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ICAAC 2006; San Francisco, Calif.; September 27-30, 2006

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The Body Covers: The 46th Interscience Conference on Antimicrobial Agents and Chemotherapy
Risk for AIDS-Defining Events Is Greater Among Antiretroviral-Naive Patients Who Don't Achieve CD4+ Cell Count Above 200 on Treatment

September 29, 2006

A note from TheBody.com: Since this article was written, the HIV pandemic has changed, as has our understanding of HIV/AIDS and its treatment. As a result, parts of this article may be outdated. Please keep this in mind, and be sure to visit other parts of our site for more recent information!

For a variety of reasons, many HIV-infected patients begin antiretroviral treatment when their CD4+ cell counts are extremely low. Although many patients with low CD4+ cell counts who have good adherence to their regimen can achieve an undetectable HIV viral load, their CD4+ cell counts may not increase significantly above a count of 200/mm3. It is known that patients with CD4+ cell counts below 200/mm3 who are not on antiretroviral treatment are at significant risk of developing AIDS-defining illnesses, such as opportunistic infections or certain cancers. It is less clear whether patients with advanced HIV disease who start antiretroviral treatment who are able to achieve viral suppression but whose CD4+ cell count remains below 200/mm3 are still at risk for developing opportunistic infections.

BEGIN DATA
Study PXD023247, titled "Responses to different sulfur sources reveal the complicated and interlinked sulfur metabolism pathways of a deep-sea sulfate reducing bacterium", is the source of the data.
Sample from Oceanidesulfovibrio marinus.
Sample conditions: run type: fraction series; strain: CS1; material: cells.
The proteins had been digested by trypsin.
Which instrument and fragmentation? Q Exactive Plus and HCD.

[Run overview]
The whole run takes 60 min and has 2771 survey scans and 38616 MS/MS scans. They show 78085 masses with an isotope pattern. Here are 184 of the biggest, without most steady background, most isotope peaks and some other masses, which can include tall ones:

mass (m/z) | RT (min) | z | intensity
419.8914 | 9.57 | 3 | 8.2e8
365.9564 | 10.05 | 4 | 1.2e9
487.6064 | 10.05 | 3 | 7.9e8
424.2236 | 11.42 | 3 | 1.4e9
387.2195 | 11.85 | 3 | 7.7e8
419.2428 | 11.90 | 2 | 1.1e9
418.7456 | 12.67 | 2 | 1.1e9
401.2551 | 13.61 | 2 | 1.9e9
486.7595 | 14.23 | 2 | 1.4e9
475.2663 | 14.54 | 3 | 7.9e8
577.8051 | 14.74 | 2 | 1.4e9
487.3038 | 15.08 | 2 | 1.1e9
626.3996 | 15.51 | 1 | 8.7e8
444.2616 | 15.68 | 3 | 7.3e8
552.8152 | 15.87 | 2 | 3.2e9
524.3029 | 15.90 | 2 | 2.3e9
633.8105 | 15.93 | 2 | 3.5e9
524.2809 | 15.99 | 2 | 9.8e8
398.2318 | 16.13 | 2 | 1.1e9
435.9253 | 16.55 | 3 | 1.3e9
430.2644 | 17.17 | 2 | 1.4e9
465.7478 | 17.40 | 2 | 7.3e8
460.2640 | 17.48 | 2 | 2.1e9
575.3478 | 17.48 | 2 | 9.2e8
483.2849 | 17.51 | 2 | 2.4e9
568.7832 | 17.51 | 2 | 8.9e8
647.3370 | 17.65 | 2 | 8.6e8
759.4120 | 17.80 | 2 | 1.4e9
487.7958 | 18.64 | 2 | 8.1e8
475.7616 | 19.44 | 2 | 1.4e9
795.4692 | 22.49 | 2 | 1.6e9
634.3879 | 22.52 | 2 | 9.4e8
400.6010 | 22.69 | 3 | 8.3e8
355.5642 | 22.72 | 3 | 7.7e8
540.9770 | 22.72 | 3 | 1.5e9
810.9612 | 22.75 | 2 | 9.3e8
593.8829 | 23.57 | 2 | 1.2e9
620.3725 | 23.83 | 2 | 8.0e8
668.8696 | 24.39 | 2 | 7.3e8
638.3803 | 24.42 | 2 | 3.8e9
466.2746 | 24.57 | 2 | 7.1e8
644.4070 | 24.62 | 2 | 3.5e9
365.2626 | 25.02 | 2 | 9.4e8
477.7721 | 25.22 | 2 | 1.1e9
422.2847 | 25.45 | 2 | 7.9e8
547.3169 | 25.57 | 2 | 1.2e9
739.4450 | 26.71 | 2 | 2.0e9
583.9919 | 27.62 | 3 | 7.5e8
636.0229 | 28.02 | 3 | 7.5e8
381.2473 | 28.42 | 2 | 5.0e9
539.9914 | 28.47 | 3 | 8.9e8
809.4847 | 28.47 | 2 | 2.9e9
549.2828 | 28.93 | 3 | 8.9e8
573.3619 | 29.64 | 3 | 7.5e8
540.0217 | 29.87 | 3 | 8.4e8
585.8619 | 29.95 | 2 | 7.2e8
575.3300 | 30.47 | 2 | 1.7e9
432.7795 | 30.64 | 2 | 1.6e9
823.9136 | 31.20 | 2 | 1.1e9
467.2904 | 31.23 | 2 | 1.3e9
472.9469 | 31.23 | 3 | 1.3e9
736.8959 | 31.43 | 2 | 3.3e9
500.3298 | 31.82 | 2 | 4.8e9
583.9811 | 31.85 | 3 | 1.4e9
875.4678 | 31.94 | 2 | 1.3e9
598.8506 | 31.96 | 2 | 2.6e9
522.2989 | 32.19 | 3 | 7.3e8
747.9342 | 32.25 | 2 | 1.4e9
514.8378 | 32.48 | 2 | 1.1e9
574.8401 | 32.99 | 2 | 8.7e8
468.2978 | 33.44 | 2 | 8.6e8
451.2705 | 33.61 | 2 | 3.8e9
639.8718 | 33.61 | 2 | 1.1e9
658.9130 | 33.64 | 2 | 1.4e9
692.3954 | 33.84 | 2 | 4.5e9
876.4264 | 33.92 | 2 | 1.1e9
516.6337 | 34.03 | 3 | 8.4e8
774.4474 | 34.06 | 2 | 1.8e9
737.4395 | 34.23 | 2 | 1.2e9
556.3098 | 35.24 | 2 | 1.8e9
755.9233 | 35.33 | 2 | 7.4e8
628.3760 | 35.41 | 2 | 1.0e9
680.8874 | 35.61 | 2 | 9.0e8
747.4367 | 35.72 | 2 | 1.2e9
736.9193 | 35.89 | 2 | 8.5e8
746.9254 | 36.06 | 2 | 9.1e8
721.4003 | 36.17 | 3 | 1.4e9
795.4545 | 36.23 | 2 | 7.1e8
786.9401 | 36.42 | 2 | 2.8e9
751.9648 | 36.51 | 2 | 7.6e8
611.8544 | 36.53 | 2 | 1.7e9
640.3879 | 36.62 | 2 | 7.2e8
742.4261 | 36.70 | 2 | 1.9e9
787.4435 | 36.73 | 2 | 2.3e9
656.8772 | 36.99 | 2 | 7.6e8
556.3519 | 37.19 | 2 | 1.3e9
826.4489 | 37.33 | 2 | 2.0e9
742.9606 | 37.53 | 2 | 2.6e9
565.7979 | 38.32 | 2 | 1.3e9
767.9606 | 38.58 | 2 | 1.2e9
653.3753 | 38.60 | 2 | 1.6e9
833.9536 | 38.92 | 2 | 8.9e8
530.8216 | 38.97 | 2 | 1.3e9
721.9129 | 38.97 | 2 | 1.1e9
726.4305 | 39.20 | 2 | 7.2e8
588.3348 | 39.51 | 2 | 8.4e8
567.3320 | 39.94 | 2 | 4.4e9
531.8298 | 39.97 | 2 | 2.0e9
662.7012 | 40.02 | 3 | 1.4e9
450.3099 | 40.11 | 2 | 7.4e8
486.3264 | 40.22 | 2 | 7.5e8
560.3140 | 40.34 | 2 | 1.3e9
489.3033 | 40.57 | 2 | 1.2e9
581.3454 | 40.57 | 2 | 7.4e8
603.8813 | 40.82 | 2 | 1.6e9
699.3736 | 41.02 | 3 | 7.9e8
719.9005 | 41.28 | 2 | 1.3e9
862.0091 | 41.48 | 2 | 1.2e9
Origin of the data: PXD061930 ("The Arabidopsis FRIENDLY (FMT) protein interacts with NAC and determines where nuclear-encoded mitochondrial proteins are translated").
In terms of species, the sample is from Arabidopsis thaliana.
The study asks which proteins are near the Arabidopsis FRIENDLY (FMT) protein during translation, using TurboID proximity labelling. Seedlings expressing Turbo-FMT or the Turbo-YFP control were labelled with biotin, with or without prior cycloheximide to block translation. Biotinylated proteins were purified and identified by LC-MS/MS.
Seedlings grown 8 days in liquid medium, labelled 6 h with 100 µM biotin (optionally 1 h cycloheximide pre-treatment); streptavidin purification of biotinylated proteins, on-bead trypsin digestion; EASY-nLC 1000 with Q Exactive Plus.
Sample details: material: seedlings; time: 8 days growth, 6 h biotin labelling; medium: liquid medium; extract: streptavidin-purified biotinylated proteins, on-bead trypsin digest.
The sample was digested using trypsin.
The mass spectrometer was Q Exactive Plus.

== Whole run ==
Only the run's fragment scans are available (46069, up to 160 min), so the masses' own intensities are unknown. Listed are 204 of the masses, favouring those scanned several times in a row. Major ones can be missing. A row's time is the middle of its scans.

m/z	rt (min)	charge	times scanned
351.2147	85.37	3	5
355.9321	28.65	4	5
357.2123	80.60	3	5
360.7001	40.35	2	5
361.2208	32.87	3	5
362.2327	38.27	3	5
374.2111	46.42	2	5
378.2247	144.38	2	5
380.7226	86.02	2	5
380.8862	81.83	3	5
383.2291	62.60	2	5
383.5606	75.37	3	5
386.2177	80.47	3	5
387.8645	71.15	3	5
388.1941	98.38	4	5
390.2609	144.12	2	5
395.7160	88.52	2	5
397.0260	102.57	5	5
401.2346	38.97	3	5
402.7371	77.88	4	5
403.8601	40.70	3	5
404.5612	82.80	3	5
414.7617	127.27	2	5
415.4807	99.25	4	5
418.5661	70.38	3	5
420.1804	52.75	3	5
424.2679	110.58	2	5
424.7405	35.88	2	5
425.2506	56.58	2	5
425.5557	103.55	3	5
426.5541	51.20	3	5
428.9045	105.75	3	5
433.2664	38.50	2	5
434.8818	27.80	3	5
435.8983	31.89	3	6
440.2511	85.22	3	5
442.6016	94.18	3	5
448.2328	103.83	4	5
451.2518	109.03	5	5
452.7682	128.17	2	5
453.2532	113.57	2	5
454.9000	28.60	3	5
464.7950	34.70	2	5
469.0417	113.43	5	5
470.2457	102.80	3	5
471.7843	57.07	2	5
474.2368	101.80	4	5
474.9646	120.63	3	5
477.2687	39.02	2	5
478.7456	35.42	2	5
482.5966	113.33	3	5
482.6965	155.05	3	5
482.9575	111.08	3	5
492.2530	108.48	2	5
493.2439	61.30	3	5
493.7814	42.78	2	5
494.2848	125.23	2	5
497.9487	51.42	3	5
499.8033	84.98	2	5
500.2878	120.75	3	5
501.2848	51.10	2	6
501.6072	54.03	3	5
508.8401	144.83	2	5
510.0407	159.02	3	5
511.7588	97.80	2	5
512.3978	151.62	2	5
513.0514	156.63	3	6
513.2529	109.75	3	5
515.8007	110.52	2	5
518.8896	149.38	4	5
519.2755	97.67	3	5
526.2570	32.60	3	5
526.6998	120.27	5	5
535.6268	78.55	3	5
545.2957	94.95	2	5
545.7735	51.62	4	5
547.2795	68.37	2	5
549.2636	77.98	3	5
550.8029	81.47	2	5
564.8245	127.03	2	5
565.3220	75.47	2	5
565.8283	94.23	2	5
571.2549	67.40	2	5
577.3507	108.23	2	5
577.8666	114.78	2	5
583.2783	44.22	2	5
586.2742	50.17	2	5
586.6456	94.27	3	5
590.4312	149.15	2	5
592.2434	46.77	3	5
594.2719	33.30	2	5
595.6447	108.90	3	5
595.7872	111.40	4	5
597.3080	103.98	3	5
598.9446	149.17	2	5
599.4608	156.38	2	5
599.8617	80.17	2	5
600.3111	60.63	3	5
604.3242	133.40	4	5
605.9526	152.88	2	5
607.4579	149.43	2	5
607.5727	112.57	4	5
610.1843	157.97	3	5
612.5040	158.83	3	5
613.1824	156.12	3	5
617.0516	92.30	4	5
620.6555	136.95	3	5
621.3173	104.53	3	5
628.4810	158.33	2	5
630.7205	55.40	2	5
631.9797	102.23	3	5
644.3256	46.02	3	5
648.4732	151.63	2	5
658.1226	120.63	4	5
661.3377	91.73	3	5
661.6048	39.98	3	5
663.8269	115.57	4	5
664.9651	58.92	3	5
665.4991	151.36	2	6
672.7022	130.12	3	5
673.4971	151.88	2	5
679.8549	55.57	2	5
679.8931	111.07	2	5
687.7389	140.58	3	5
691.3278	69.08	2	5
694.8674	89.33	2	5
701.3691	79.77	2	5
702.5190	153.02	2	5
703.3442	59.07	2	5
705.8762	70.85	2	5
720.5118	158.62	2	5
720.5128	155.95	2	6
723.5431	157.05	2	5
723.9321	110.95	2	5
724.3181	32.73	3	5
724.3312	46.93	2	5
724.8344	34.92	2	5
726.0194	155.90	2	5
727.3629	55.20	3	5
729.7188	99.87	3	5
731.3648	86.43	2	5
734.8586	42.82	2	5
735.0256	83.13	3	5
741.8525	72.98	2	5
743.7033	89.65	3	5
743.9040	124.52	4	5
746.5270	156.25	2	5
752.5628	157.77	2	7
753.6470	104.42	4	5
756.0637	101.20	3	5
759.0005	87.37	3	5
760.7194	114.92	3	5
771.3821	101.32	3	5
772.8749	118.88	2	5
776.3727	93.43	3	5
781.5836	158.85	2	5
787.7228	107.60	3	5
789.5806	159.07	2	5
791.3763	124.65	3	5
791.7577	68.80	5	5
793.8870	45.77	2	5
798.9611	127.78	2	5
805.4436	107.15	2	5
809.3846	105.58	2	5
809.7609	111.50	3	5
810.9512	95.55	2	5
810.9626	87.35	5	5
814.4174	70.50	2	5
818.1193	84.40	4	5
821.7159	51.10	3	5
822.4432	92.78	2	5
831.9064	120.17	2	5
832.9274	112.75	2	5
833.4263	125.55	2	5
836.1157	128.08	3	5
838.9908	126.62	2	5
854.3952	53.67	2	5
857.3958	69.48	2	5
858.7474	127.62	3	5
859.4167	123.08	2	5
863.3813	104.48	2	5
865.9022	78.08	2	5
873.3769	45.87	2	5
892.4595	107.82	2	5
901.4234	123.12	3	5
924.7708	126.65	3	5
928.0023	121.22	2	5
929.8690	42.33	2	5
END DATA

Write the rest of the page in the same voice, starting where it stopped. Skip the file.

Mona Loutfy and colleagues attempt to answer this question by studying the British Columbia HIV-infected cohort.1 Patients with a baseline CD4+ cell count of less than 200 and a detectable HIV-1 viral load who were antiretroviral na?ve and started antiretroviral treatment between August 1996 and September 2003 were included in the study.

Patients also had to achieve an undetectable viral load within the first year of antiretroviral treatment. The primary endpoint was non-accidental death or an AIDS event and whether the CD4+ cell count was below or above 200 after one year of antiretroviral treatment. A univariate Cox proportional hazard regression model was used in the analysis.


Univariate Cox Regression: All Clinical Events
Image by Mona Loutfy, M.D.; reprinted with permission. Click here to download the complete poster.


Univariate Cox Regression: Clinical Events After Year 1
Image by Mona Loutfy, M.D.; reprinted with permission. Click here to download the complete poster.


Two hundred and ninety nine patients were identified that met the inclusion criteria, of which, 202 did and 97 did not achieve a CD4+ cell count more than 200/mm3 after one year of antiretroviral treatment. Overall, the mean age was 42 years, 86% male, 15% were injection drug users and 50% used an NNRTI in their first antiretroviral regimen.

There were no significant demographic differences between the two groups. The only significant baseline difference in the two groups was the CD4+ cell count. The median CD4+ cell count for the entire group was 80/mm3, but it was 40/mm3 in those who did not achieve a CD4+ cell count of more than 200/mm3 and it was 120/mm3 at baseline for those who did.